If you can't commit these to memory (and who can?), do what I did and download a copy of the approved foods list for Whole30. I made sure to check it when I was shopping or dining out. This way, I knew what to eliminate from my meals or what I could put in my salad at Whole Foods without making a mistake. And, don't be afraid to ask for modifications when you eat out. I did and still do. Many restaurants are happy to make the accommodations.

Healthy green meal prep containers with chicken, rice, avocado and vegetables overhead shotElena Veselova/Shutterstock

Embrace meal prepping

To be successful on Whole30, prepping is crucial—both with meals and with your schedule. There is no way to get around it. I started out taking a look at my weekly schedule to see when I would be out versus when I would be eating at home. This helped me gauge when I could cook and when I needed to cook extra for leftovers (which I would often take for lunch, too). Memorize these rules for healthy, make-ahead meals.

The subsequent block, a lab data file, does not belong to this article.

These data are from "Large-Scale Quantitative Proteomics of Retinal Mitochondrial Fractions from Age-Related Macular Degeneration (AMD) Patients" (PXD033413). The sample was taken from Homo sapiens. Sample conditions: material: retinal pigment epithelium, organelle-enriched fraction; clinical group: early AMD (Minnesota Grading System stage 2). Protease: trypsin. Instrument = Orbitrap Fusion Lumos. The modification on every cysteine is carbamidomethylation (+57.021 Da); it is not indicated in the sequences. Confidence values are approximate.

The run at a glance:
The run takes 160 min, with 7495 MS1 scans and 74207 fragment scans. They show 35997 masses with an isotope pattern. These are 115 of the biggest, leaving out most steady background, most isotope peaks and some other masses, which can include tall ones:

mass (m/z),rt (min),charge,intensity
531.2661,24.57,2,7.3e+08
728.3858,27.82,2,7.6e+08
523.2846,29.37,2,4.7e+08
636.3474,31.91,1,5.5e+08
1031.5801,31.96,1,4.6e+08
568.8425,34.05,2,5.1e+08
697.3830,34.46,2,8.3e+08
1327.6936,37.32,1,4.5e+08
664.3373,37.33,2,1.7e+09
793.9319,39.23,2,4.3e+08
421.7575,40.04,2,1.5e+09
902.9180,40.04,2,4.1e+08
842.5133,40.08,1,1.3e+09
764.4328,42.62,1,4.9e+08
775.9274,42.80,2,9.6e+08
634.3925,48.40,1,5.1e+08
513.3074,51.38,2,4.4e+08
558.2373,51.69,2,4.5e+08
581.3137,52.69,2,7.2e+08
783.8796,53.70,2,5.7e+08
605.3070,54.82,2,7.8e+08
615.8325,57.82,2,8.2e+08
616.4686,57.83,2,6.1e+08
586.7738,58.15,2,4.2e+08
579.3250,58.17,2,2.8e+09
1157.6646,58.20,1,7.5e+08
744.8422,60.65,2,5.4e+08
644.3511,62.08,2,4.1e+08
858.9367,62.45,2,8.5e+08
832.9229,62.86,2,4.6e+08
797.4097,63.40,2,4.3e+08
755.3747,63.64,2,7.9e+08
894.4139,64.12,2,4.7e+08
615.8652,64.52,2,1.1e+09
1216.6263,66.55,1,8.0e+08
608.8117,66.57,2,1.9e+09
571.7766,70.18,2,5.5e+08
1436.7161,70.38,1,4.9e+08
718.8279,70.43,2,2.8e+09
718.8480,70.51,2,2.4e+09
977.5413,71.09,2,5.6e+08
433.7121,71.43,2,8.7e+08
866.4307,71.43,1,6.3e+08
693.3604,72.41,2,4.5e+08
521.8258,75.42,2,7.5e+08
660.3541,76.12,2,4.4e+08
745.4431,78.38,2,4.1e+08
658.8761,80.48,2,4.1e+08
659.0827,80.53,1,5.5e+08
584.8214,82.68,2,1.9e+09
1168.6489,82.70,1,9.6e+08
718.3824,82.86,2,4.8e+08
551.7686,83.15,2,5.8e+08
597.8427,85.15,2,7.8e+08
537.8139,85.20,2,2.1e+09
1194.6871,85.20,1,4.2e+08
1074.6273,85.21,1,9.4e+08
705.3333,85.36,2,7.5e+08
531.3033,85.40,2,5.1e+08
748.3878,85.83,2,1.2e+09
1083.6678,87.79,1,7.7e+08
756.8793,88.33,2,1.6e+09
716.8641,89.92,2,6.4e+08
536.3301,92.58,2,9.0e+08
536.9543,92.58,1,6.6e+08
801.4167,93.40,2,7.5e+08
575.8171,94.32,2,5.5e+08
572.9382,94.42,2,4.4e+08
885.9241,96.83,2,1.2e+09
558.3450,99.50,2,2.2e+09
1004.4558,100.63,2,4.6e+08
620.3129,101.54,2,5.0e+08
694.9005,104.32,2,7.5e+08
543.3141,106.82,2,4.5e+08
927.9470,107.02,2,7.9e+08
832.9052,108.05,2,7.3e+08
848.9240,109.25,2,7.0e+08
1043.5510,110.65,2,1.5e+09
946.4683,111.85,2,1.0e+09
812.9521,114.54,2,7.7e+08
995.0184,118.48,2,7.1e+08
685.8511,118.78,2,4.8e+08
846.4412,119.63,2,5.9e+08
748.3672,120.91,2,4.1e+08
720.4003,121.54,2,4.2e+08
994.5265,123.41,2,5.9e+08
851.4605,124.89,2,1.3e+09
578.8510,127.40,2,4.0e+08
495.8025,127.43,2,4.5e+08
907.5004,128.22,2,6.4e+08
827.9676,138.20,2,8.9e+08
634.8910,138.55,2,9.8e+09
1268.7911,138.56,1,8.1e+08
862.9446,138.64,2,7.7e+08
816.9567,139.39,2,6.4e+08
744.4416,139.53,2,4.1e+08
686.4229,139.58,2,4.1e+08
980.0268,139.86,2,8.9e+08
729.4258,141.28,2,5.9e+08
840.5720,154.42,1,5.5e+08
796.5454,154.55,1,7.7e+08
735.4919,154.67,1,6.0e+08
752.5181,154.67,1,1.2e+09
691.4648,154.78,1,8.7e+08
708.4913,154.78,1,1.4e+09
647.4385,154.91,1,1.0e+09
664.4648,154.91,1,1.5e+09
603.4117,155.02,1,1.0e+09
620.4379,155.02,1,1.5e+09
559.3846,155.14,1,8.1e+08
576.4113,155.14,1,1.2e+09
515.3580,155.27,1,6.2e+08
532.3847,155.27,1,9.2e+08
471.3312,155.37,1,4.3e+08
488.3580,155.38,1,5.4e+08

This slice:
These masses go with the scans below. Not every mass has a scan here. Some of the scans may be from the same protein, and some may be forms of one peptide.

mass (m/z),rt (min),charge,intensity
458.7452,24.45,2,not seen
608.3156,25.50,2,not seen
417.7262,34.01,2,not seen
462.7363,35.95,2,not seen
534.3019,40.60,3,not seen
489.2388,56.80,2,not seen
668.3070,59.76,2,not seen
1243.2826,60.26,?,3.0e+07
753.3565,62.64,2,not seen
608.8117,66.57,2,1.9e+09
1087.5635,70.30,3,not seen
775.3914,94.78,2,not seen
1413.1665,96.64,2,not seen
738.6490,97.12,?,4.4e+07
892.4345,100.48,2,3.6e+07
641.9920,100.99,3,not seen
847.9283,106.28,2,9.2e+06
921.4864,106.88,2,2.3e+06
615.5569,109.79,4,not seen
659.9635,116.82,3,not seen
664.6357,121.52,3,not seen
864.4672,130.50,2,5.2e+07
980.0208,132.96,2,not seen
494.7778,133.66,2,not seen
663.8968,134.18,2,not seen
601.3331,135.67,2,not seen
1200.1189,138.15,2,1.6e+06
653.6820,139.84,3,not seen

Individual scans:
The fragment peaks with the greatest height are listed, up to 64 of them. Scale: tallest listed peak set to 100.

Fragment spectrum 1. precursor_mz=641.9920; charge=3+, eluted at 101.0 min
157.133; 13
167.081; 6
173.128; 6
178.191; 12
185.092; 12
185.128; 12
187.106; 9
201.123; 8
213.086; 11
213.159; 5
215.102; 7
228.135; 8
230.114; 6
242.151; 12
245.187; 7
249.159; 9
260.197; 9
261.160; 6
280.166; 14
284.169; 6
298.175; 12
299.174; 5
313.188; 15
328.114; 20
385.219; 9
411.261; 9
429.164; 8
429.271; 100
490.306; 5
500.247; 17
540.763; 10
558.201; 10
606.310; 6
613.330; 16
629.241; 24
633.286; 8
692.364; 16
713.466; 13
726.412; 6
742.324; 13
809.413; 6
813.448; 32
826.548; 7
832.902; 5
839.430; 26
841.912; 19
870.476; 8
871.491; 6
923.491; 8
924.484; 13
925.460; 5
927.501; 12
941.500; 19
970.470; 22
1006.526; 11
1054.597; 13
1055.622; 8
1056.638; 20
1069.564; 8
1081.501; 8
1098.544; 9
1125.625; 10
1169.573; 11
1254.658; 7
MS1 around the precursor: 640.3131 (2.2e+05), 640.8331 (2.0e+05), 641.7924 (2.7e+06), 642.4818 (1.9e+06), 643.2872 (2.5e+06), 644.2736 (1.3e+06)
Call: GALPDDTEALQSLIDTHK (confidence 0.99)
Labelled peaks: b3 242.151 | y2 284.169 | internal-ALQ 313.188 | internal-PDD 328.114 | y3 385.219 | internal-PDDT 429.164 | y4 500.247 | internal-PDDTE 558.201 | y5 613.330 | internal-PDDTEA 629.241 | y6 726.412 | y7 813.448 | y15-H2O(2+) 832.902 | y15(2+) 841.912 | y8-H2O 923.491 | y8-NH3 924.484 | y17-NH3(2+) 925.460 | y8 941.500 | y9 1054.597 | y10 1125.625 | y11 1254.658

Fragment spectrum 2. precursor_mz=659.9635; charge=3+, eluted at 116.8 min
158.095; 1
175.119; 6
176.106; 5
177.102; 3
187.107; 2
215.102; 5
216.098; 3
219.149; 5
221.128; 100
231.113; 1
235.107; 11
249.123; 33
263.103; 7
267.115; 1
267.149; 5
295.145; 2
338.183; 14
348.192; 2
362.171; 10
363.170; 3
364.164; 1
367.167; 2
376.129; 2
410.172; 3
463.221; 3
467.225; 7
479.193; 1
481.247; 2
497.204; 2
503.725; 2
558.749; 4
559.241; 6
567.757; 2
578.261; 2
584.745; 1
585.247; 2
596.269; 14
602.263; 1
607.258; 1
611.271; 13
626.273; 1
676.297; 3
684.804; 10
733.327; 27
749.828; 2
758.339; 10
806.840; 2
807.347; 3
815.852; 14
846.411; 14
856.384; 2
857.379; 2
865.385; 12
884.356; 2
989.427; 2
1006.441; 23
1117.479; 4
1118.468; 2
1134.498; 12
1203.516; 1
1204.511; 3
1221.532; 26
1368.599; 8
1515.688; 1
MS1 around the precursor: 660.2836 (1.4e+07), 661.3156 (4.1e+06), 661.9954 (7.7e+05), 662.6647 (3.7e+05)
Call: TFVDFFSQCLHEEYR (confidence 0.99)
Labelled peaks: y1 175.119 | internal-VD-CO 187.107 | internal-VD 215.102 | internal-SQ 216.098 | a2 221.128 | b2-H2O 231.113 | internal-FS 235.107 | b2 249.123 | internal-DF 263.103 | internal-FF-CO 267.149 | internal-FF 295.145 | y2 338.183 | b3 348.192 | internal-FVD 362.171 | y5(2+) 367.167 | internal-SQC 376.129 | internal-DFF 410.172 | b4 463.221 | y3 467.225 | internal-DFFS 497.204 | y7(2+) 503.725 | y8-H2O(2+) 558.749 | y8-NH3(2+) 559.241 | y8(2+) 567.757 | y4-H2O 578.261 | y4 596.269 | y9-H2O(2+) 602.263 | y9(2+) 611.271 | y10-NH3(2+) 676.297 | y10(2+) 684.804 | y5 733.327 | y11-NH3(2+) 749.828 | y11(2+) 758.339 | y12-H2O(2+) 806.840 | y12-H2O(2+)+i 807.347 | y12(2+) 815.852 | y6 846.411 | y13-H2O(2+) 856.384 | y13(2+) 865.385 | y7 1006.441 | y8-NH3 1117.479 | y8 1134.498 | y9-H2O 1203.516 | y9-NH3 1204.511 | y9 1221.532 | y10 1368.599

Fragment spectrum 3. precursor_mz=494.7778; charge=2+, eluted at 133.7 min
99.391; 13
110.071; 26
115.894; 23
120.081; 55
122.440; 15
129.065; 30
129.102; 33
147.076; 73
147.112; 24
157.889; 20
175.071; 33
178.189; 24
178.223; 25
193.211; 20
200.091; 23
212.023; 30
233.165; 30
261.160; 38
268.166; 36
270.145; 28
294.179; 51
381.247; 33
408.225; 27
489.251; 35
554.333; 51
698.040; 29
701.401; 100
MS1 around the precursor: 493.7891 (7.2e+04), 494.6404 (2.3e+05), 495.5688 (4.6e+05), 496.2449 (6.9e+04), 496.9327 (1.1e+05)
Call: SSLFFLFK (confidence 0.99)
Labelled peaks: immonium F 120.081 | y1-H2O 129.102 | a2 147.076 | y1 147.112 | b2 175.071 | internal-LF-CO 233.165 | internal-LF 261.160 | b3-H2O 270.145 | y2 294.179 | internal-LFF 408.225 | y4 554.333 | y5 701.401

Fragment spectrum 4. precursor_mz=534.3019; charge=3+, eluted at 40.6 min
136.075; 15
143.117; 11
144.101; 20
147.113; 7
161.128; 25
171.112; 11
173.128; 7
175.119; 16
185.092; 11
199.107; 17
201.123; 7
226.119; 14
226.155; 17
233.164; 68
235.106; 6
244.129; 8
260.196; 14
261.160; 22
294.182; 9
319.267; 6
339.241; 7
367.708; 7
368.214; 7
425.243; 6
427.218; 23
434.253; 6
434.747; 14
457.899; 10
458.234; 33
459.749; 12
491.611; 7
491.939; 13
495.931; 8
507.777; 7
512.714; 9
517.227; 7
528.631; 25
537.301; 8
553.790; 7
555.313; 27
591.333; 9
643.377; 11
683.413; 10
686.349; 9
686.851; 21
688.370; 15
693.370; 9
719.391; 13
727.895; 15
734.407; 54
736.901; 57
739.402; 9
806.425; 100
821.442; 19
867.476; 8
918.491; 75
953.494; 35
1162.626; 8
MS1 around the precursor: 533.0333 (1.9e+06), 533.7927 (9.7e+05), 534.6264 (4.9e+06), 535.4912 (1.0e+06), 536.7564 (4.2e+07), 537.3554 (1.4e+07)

Separating Egg Whites and Egg Yolks. Making frozen strawberry cheesecake series.ffolas/Shutterstock

Stock up on your go-to foods

In addition to prepping, knowing what your "hero" foods are—those that you can grab and go, prepare quickly, or that can stave off cravings—can be crucial to sticking to the diet. Mine were eggs, frozen shrimp, and frozen blueberries. I kept the eggs and shrimp in the house for nights that I didn't really want to cook or was too tired to throw an entire meal together, because what's easier than frying some eggs or throwing some frozen shrimp in a pan with oil and garlic? Not much. The blueberries, though, I kept for when the ice cream cravings hit. (Ice cream is always my weak spot!) The combination of the sweetness and the cold did the trick most nights and I was able to get through the "sugar dragon" that was calling my name. Learning what yours are will definitely save you on those times when you're in a hurry or feeling tempted. Learn more strategies for curbing cravings.